In Talking About O’Dwyer he becomes Oxford philosopher Mike Newall, an expert on Wittgenstein, and knowledgeable enough in relation to women that by the end he remains on good terms with Gillian (his academic English ex-wife), and Marica (his Dalmatian-New Zealander ex-lover), carries on an intermittent affair with Ira (an intelligent, sexy and outspoken Croatian journalist 20 years his junior), and is able to involve all of them together in his expedition to Crete (along with Camille, the widow of Donovan O’Dwyer, and Ljuba, Marica’s aunt and widow of Joe Panapa, the Maori soldier O’Dwyer killed in the war). At the end Newall, accompanied only by his friend, the aging retired academic Bertie Winterstoke, is surrounded by approving women.

Those women fill another crucial role in the Stead model – that of the attractive, strong, intelligent woman the academic protagonist is drawn to, often beds, but seldom satisfactorily captures. Earlier examples include Patagonia Aorewa De Thierry Bennett, whom Curl loves and loses; Harry’s student lover and his rather kookie wife, and narrator Phil’s Danish Uta, his muse; Bill Harper’s Auckland Edie become Hollywood Arlene, sister not lover; Dan’s Laura, the writer-figure in The End of the Century; Hugh’s student ex-lover and her daughter; and Stan’s academic wife and his journalist lover Miranda.

These relationships take place in a variety of vividly-realised settings. Auckland and Northland are home or the place of origin in all of the novels except Villa Vittoria. This New Zealand is usually contrasted to Europe. In All Visitors Ashore all of the characters except Curl leave for there, and in The Singing Whakapapa the ancestors all come from there, while in most of the other novels substantial parts of the action take place in cities in Europe which readers of Stead’s essays and poetry will recognise – London, Rapallo, Stockholm, Copenhagen (the short fiction adds the South of France), or in Los Angeles or even (in the Alban Ashtree short stories in The Blind Blonde With Candles In Her Hair of 1998) in midwestern Canada, or in Sydney. Talking About O’Dwyer takes this process further, for while the past is mostly set in the usual Auckland and Northland, Crete also figures strongly in 1941, as it does in a narrative present that moves there and to Croatia from an Oxford base, while France and the eastern United States also figure. All of these places are evoked with the rich sensory detail that characterises Stead’s fiction.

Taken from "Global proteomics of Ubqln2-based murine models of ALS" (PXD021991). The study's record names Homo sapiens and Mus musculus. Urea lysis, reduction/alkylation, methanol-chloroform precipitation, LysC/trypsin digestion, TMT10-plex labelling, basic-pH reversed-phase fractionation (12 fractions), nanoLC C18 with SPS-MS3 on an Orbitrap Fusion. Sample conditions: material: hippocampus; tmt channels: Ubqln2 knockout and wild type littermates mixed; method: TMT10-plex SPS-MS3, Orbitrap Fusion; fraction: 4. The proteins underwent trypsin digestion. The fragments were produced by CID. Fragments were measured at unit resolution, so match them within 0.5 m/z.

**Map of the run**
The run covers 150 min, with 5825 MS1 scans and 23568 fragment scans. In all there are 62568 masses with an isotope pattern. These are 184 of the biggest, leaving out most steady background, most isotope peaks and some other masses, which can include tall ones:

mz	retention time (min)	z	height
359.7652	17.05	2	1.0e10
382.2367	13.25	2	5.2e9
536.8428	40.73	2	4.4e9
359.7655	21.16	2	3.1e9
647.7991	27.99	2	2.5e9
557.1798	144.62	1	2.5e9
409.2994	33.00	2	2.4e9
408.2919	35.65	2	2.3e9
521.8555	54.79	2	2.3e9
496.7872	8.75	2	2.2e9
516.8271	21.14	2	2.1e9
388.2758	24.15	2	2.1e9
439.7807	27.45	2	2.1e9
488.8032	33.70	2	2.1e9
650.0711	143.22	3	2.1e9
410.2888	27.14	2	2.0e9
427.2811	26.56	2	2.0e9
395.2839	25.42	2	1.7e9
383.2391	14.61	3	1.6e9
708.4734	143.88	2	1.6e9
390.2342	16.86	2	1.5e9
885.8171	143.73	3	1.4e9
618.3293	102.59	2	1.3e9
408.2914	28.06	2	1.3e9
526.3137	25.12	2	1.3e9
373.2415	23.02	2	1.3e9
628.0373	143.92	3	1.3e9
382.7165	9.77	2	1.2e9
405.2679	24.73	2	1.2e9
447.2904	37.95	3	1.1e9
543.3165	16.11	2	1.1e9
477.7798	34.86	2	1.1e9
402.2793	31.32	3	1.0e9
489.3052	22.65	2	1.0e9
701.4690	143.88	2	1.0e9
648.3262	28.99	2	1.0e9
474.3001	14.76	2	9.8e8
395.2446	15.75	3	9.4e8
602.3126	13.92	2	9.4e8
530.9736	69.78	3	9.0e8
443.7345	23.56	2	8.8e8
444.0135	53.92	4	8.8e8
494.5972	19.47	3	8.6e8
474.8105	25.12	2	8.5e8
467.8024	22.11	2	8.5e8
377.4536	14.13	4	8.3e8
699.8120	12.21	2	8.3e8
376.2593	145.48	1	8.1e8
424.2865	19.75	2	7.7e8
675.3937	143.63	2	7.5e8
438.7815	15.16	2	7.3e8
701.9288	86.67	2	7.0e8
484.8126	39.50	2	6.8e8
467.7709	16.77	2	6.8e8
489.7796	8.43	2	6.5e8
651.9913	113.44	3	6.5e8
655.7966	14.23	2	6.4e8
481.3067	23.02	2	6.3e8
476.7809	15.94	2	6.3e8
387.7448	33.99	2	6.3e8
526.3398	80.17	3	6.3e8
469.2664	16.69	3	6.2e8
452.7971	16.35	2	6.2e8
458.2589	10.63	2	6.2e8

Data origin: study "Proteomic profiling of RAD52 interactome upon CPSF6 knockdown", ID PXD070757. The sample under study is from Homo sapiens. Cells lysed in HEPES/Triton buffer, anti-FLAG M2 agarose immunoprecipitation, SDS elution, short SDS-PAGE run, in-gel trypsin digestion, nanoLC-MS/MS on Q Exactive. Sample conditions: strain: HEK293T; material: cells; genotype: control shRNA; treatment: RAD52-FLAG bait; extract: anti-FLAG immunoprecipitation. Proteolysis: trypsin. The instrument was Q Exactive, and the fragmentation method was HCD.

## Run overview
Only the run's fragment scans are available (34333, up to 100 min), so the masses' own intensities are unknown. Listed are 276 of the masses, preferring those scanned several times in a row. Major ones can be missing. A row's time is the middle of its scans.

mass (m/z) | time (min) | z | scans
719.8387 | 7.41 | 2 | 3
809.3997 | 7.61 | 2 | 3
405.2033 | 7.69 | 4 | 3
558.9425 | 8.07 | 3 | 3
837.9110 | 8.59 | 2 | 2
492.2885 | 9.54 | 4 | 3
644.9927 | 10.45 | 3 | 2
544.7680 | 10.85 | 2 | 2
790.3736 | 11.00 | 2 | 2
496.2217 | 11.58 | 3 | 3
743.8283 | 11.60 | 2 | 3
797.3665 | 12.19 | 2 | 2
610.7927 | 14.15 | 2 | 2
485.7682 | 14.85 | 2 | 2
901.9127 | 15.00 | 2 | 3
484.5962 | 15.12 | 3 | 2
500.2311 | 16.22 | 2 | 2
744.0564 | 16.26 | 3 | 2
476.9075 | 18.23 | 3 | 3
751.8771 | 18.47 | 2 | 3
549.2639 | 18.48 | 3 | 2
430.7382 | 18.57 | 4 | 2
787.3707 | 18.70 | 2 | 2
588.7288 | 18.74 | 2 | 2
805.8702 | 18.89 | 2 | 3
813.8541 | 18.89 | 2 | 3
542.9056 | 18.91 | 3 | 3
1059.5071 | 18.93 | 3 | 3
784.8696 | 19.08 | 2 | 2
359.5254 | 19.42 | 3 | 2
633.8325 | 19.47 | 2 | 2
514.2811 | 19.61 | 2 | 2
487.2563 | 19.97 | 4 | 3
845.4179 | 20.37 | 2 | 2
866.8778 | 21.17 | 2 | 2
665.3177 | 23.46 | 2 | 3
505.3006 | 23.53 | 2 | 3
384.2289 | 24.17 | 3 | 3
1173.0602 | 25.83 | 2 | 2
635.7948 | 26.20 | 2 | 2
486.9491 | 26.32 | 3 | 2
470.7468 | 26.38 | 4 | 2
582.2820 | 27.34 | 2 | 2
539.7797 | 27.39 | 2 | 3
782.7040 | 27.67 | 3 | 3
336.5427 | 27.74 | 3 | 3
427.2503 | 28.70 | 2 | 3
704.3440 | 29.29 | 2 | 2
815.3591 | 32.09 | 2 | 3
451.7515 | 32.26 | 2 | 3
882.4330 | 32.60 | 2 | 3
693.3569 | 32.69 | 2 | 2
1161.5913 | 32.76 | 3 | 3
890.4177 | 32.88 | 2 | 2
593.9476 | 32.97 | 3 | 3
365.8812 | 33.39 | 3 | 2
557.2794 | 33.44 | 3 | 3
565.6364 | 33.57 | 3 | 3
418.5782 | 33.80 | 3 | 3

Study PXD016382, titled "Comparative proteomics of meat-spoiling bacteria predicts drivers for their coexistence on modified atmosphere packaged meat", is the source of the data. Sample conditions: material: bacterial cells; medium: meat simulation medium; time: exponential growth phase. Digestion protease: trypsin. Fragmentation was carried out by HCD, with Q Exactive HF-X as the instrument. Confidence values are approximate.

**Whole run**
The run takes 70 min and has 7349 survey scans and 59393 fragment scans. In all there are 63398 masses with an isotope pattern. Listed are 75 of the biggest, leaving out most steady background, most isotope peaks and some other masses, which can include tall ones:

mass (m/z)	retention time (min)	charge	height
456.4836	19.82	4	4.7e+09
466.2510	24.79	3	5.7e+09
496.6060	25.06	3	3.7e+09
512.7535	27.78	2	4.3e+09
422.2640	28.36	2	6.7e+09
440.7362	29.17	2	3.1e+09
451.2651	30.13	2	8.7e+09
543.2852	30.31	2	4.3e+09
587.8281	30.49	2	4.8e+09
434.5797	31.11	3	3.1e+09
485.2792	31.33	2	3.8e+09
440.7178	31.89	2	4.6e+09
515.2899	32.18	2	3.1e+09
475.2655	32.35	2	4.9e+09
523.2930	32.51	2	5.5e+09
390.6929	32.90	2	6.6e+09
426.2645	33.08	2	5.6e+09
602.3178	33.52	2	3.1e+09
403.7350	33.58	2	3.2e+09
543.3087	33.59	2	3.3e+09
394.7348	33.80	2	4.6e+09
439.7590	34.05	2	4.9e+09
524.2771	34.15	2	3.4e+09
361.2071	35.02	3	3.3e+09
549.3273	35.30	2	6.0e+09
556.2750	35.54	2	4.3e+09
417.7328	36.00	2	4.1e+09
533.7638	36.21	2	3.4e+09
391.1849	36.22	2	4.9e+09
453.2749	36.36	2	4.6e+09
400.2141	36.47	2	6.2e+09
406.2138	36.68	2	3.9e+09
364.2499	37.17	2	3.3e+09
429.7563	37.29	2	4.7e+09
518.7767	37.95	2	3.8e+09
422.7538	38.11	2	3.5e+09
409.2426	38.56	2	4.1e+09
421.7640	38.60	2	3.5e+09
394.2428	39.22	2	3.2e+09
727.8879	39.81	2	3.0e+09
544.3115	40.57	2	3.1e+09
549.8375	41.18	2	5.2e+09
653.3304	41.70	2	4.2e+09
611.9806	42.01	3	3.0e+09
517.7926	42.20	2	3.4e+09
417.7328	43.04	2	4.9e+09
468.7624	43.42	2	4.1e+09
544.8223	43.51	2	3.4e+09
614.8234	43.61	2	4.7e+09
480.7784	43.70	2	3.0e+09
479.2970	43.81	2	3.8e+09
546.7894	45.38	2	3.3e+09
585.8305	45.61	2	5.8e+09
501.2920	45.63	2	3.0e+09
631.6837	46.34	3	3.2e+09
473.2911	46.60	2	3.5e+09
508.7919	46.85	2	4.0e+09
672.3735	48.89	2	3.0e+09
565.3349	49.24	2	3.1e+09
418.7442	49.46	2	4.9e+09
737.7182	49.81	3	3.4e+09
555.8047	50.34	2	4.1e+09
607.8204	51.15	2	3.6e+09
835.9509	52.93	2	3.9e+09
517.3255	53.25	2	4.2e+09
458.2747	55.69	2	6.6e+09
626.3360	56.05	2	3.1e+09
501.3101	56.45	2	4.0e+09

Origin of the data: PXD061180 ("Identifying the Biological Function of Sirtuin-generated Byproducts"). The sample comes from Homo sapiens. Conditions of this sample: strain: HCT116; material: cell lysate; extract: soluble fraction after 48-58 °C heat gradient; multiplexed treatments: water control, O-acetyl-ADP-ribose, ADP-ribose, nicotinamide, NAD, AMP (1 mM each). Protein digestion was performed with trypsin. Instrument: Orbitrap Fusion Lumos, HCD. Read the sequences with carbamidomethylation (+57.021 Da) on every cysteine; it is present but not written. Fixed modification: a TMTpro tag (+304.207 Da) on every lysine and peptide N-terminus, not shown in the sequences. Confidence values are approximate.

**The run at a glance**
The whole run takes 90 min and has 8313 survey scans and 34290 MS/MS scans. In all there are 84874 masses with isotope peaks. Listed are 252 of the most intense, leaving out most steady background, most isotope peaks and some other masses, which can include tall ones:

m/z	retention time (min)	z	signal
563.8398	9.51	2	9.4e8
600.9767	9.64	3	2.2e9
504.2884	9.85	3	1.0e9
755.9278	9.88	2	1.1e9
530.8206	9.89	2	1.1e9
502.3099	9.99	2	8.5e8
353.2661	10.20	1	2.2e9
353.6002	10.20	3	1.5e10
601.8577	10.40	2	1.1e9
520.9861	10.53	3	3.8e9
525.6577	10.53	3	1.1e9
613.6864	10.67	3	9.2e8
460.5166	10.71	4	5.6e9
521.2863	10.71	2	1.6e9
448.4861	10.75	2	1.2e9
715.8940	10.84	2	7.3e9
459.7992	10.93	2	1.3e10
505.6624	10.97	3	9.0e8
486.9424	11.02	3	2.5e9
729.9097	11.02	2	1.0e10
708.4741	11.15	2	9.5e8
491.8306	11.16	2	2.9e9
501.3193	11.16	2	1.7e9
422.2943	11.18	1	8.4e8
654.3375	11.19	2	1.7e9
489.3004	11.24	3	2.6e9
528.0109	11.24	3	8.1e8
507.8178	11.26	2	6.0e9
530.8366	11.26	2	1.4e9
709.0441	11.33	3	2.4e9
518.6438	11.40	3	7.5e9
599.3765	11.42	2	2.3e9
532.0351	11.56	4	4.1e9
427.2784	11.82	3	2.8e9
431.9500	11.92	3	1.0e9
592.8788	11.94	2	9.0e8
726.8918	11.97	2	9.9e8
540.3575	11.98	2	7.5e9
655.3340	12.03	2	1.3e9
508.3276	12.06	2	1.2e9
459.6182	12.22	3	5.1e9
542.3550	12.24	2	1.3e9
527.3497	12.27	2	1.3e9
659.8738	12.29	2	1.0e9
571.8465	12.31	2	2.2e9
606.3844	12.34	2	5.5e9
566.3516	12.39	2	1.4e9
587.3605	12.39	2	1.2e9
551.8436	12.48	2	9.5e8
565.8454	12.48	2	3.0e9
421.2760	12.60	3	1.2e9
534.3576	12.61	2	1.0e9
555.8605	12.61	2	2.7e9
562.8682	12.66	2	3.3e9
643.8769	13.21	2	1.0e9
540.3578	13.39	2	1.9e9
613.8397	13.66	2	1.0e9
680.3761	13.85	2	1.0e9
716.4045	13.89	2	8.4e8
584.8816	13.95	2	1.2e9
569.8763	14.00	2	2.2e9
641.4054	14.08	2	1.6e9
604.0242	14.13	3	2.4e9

The multiple spatial settings are paralleled by the multiple temporal ones, another recurring feature of Stead’s fiction. In All Visitors Ashore the time moved back and forth between 1951 and 1981, and Sister Hollywood similarly juxtaposed those decades, while The End of the Century juxtaposed the alternative 1970s to the 1990 election year. The Singing Whakapapa is the most complex in this respect, playing off the 1830s and 40s against the 1990s, but with further excursions into Hugh’s past (especially the 1960s) and his family history over several generations; while Villa Vittoria is set in the 1990s but looks back as far as the 1960s for three of its major characters. These multiple time levels allow Stead to place his characters within significant historical and social events and movements: the missionaries and the Treaty; the Waterfront Strike; the Un-American Activities Committee Hollywood hearings; the anti-Vietnam demonstrations; the sexual and feminist revolutions; the rise of the drug culture; and the actions of British intelligence units in the later Cold War.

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Talking About O’Dwyer likewise shows this temporal and historical complexity, as Mike’s stories, memories and investigations range from the present in the 1990s, including the war in Croatia and the remnants of the Fascist past in Italy, back to World War II in Auckland in Mike’s childhood and on Crete in battle, to the 1950s at the University of  Auckland, and to 1967 in New Jersey and Washington DC during the Pentagon anti-Vietnam demonstrations. The curves of time between these selected moments are implicit so that there is a suggestive sense of the full pattern of Mike’s childhood and adolescence, his academic career, and his marriage, although the last is perhaps the most sketchily shown, with a disagreement in 1967 serving to indicate the differences that would finally break up the marriage 25 years later.